Economic Concerns Bring Thailand Closer to China
The Thai economy has been underperforming since the 2014 Coup d’état, lagging the growth rates of its neighbors. Overall economic growth is only around 3.3%, compared to its neighbors who grew at around 6%.
As the military government completes its third year in power, there are growing concerns about the economy. This has presented the Junta with increased pressure to spur economic growth, as it faces challenges to the legitimacy of the government leadership.
The solution that the Junta has chosen is to align the Thai economy with China’s economy, an unusual move given the amount of years of U.S. alignment and hostility with China. However, as western backers lessened their ties with the Junta, the government has been forced to align with eastern powers.
China has embraced this in open stride, seeing it as an opportunity to expand its influence in the region. It also hopes that the Thai government will become a supporter of ASEAN, backing Chinese security policies.
This economic alliance has begun to show returns to the Thai economy. China is now the second largest foreign direct investor in the Thai economy, with investments at around $1 billion. There have also been huge returns in trade, where Chinese trade generates a $17 billion surplus.
The influx of Chinese tourists in Thailand has increased, making up about one third of total tourism. Construction for a joint Sino-Thai high speed rail, worth $5.2 billion, has also begun as an effort to expand China’s One Belt One Road network.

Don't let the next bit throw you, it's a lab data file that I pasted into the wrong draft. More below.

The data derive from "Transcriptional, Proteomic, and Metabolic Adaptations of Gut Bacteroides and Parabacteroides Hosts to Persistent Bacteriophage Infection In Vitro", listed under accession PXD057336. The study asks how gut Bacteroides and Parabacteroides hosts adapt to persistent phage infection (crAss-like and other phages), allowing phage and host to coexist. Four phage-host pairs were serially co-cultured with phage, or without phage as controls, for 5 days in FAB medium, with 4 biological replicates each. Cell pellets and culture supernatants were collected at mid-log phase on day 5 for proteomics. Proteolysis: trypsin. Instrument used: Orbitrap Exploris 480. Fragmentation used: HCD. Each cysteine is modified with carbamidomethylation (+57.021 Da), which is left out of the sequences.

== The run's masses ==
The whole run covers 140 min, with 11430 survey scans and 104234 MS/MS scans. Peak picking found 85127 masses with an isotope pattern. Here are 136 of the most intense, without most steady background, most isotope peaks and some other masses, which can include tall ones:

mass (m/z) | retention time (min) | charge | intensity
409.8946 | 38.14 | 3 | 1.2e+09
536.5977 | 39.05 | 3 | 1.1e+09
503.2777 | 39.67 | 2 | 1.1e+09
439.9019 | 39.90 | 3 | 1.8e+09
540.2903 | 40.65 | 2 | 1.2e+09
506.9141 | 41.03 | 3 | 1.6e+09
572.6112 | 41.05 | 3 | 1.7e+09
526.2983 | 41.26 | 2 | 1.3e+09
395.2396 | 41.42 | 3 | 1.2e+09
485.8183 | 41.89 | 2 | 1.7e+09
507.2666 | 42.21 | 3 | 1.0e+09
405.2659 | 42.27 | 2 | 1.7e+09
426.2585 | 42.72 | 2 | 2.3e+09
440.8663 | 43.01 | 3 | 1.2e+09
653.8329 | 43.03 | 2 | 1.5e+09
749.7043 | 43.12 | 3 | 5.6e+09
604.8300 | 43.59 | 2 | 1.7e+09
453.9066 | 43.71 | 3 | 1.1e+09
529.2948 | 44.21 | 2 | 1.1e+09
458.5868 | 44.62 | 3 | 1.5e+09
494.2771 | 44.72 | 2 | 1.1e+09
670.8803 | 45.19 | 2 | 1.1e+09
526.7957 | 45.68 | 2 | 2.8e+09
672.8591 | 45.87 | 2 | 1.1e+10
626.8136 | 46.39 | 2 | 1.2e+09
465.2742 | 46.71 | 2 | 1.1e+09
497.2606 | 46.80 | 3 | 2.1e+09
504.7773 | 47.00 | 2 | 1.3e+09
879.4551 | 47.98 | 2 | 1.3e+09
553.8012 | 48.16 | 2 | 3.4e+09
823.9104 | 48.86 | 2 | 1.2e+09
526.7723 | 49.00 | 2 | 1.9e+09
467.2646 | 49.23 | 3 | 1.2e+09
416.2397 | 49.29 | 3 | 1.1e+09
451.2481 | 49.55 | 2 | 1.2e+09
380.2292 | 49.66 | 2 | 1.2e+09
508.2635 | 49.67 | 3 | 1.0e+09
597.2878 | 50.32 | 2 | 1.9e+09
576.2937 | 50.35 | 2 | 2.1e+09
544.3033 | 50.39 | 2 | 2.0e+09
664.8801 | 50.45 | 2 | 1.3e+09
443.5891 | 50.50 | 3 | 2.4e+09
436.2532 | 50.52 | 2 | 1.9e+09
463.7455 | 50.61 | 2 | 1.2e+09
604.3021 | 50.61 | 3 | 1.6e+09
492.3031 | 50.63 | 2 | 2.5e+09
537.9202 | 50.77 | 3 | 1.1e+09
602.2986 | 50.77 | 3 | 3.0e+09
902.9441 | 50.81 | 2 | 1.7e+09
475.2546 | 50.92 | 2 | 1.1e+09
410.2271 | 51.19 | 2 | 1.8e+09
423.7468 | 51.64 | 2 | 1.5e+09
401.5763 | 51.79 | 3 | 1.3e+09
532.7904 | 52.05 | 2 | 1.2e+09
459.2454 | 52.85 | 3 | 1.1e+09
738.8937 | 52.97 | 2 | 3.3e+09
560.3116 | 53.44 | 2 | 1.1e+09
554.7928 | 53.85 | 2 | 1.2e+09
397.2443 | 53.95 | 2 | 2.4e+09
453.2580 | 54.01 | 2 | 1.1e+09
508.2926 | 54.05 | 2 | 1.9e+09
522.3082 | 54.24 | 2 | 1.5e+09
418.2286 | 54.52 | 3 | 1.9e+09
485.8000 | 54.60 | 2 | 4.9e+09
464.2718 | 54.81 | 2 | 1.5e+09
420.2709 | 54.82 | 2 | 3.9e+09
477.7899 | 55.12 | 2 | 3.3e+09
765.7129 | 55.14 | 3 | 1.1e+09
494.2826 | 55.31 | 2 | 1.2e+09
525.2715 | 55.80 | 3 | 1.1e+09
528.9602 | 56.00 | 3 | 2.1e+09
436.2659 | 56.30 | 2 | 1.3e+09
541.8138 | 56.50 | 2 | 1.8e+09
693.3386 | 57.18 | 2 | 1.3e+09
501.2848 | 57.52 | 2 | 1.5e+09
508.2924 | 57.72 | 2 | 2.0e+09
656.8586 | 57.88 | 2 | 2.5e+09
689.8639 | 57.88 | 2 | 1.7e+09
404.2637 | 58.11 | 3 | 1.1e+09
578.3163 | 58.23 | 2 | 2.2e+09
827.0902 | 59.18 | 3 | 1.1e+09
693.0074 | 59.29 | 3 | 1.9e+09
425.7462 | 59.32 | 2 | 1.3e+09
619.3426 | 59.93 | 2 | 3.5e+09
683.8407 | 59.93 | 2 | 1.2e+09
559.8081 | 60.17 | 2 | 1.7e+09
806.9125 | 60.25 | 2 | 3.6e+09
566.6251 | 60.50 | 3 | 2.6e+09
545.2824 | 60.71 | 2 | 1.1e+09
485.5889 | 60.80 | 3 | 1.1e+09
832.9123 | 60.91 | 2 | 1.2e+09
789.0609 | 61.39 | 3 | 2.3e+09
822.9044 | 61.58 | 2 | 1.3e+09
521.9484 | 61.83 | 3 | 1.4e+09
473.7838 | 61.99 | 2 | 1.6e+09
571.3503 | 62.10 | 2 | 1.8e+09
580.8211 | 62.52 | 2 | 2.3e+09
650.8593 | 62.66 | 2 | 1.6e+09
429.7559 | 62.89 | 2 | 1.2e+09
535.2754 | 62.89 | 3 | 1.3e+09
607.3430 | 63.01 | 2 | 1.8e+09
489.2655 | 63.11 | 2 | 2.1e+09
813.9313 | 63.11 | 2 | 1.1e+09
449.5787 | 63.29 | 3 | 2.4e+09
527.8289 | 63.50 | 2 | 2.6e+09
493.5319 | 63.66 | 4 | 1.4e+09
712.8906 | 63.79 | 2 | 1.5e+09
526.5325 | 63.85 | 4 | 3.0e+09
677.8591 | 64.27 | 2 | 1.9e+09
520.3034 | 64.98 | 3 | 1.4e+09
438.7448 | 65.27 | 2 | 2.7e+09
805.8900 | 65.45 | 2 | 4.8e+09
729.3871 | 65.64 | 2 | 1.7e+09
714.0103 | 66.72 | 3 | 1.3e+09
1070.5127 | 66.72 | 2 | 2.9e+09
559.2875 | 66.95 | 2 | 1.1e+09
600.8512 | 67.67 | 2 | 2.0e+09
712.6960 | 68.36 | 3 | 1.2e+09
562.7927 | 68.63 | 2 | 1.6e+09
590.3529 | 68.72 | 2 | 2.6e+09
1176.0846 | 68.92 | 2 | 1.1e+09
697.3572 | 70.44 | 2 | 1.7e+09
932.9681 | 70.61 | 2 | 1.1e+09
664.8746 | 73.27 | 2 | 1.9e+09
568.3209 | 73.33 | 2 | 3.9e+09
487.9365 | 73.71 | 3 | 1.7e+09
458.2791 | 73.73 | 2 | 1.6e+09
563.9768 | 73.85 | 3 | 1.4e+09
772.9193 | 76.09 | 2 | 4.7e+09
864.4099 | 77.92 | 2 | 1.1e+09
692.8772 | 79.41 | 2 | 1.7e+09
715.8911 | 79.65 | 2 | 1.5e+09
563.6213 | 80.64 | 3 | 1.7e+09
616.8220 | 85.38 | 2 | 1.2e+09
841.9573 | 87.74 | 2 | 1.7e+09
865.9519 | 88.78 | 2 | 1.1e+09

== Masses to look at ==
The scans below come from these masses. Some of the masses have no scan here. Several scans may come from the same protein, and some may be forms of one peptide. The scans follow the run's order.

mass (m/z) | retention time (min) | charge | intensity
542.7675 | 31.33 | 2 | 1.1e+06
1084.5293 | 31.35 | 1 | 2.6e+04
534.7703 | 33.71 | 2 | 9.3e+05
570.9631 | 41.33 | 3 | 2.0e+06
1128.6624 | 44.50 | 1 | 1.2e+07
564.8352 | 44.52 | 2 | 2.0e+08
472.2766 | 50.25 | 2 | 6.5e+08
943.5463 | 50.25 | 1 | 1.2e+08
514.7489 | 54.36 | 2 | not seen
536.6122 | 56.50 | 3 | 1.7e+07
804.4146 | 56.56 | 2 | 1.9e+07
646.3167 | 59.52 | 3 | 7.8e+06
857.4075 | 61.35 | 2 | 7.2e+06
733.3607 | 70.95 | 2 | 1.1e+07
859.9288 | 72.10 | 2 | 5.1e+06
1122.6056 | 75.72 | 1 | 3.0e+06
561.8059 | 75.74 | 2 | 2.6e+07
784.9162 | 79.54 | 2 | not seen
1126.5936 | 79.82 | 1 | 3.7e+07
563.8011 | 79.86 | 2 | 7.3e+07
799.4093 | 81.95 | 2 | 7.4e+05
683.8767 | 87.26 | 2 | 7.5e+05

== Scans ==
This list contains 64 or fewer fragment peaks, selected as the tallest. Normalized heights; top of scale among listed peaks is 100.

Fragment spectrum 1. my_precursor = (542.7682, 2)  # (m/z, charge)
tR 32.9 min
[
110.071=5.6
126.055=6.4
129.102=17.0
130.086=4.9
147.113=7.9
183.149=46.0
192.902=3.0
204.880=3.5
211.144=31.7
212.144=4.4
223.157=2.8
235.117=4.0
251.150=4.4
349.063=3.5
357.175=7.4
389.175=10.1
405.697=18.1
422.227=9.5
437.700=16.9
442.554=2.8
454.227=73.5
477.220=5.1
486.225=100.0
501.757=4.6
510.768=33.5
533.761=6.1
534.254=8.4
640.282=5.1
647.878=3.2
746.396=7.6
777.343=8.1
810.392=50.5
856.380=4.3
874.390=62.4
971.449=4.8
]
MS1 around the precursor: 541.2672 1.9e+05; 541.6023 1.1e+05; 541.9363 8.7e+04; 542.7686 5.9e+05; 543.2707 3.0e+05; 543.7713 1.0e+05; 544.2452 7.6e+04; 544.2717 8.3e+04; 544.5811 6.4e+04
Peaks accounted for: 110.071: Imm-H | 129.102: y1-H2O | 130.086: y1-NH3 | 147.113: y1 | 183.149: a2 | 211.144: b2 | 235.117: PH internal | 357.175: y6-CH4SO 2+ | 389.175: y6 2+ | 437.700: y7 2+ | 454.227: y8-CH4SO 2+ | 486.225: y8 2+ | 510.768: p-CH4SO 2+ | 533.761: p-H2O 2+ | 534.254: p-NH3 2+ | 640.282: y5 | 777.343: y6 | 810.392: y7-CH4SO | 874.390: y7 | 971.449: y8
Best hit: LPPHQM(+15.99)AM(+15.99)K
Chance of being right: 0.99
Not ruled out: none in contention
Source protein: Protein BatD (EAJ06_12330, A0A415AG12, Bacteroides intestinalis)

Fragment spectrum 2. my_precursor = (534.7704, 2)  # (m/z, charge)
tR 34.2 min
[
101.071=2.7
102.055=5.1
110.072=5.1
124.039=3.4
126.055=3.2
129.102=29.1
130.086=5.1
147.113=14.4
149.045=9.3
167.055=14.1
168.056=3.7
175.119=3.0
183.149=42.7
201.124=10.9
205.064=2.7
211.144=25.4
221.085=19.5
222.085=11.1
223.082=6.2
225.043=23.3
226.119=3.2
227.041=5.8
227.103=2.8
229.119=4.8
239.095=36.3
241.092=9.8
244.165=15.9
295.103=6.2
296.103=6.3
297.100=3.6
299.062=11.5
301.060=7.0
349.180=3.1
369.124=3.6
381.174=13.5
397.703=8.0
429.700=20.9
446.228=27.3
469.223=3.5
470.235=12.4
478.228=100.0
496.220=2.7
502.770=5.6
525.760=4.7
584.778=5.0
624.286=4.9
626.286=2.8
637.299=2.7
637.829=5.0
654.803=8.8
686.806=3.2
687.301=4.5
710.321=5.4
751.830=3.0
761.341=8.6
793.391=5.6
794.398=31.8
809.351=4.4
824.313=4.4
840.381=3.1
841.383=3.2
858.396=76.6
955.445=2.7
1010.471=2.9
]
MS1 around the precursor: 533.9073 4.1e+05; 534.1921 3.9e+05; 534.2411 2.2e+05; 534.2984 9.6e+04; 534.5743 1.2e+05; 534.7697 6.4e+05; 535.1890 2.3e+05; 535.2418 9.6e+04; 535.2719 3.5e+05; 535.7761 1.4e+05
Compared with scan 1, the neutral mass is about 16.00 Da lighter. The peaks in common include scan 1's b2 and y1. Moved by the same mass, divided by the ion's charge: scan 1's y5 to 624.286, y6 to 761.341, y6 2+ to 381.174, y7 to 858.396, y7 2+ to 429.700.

But the economic growth also comes with some costs. Many of these proposed infrastructure projects are expected to have terrible environmental impacts. The Junta has also been using broad constitutional powers to override regulations and opposition as needed. This has included granting highly favorable contracts in Thailand to Chinese companies.
This has created worries that the Junta is becoming beholden to China in an attempt to stay in power. This is reinforced by the increasing military ties between the two countries.
The first Sino-Thai joint military production factory is being built, with the purpose of supplying the Thai military with Chinese weapons. This also comes amidst Thailand's recent decision to purchase 3 Chinese submarines, 34 APC’s, and 28 Tanks.
Thailand’s increasingly restricted press, as well as the government’s continuous deferment of elections, already fuel concerns of the military’s willingness to control and maintain power.
Now, with China bulwarking the regime, there is a heightened sense of worry that democracy will not be returning for some time.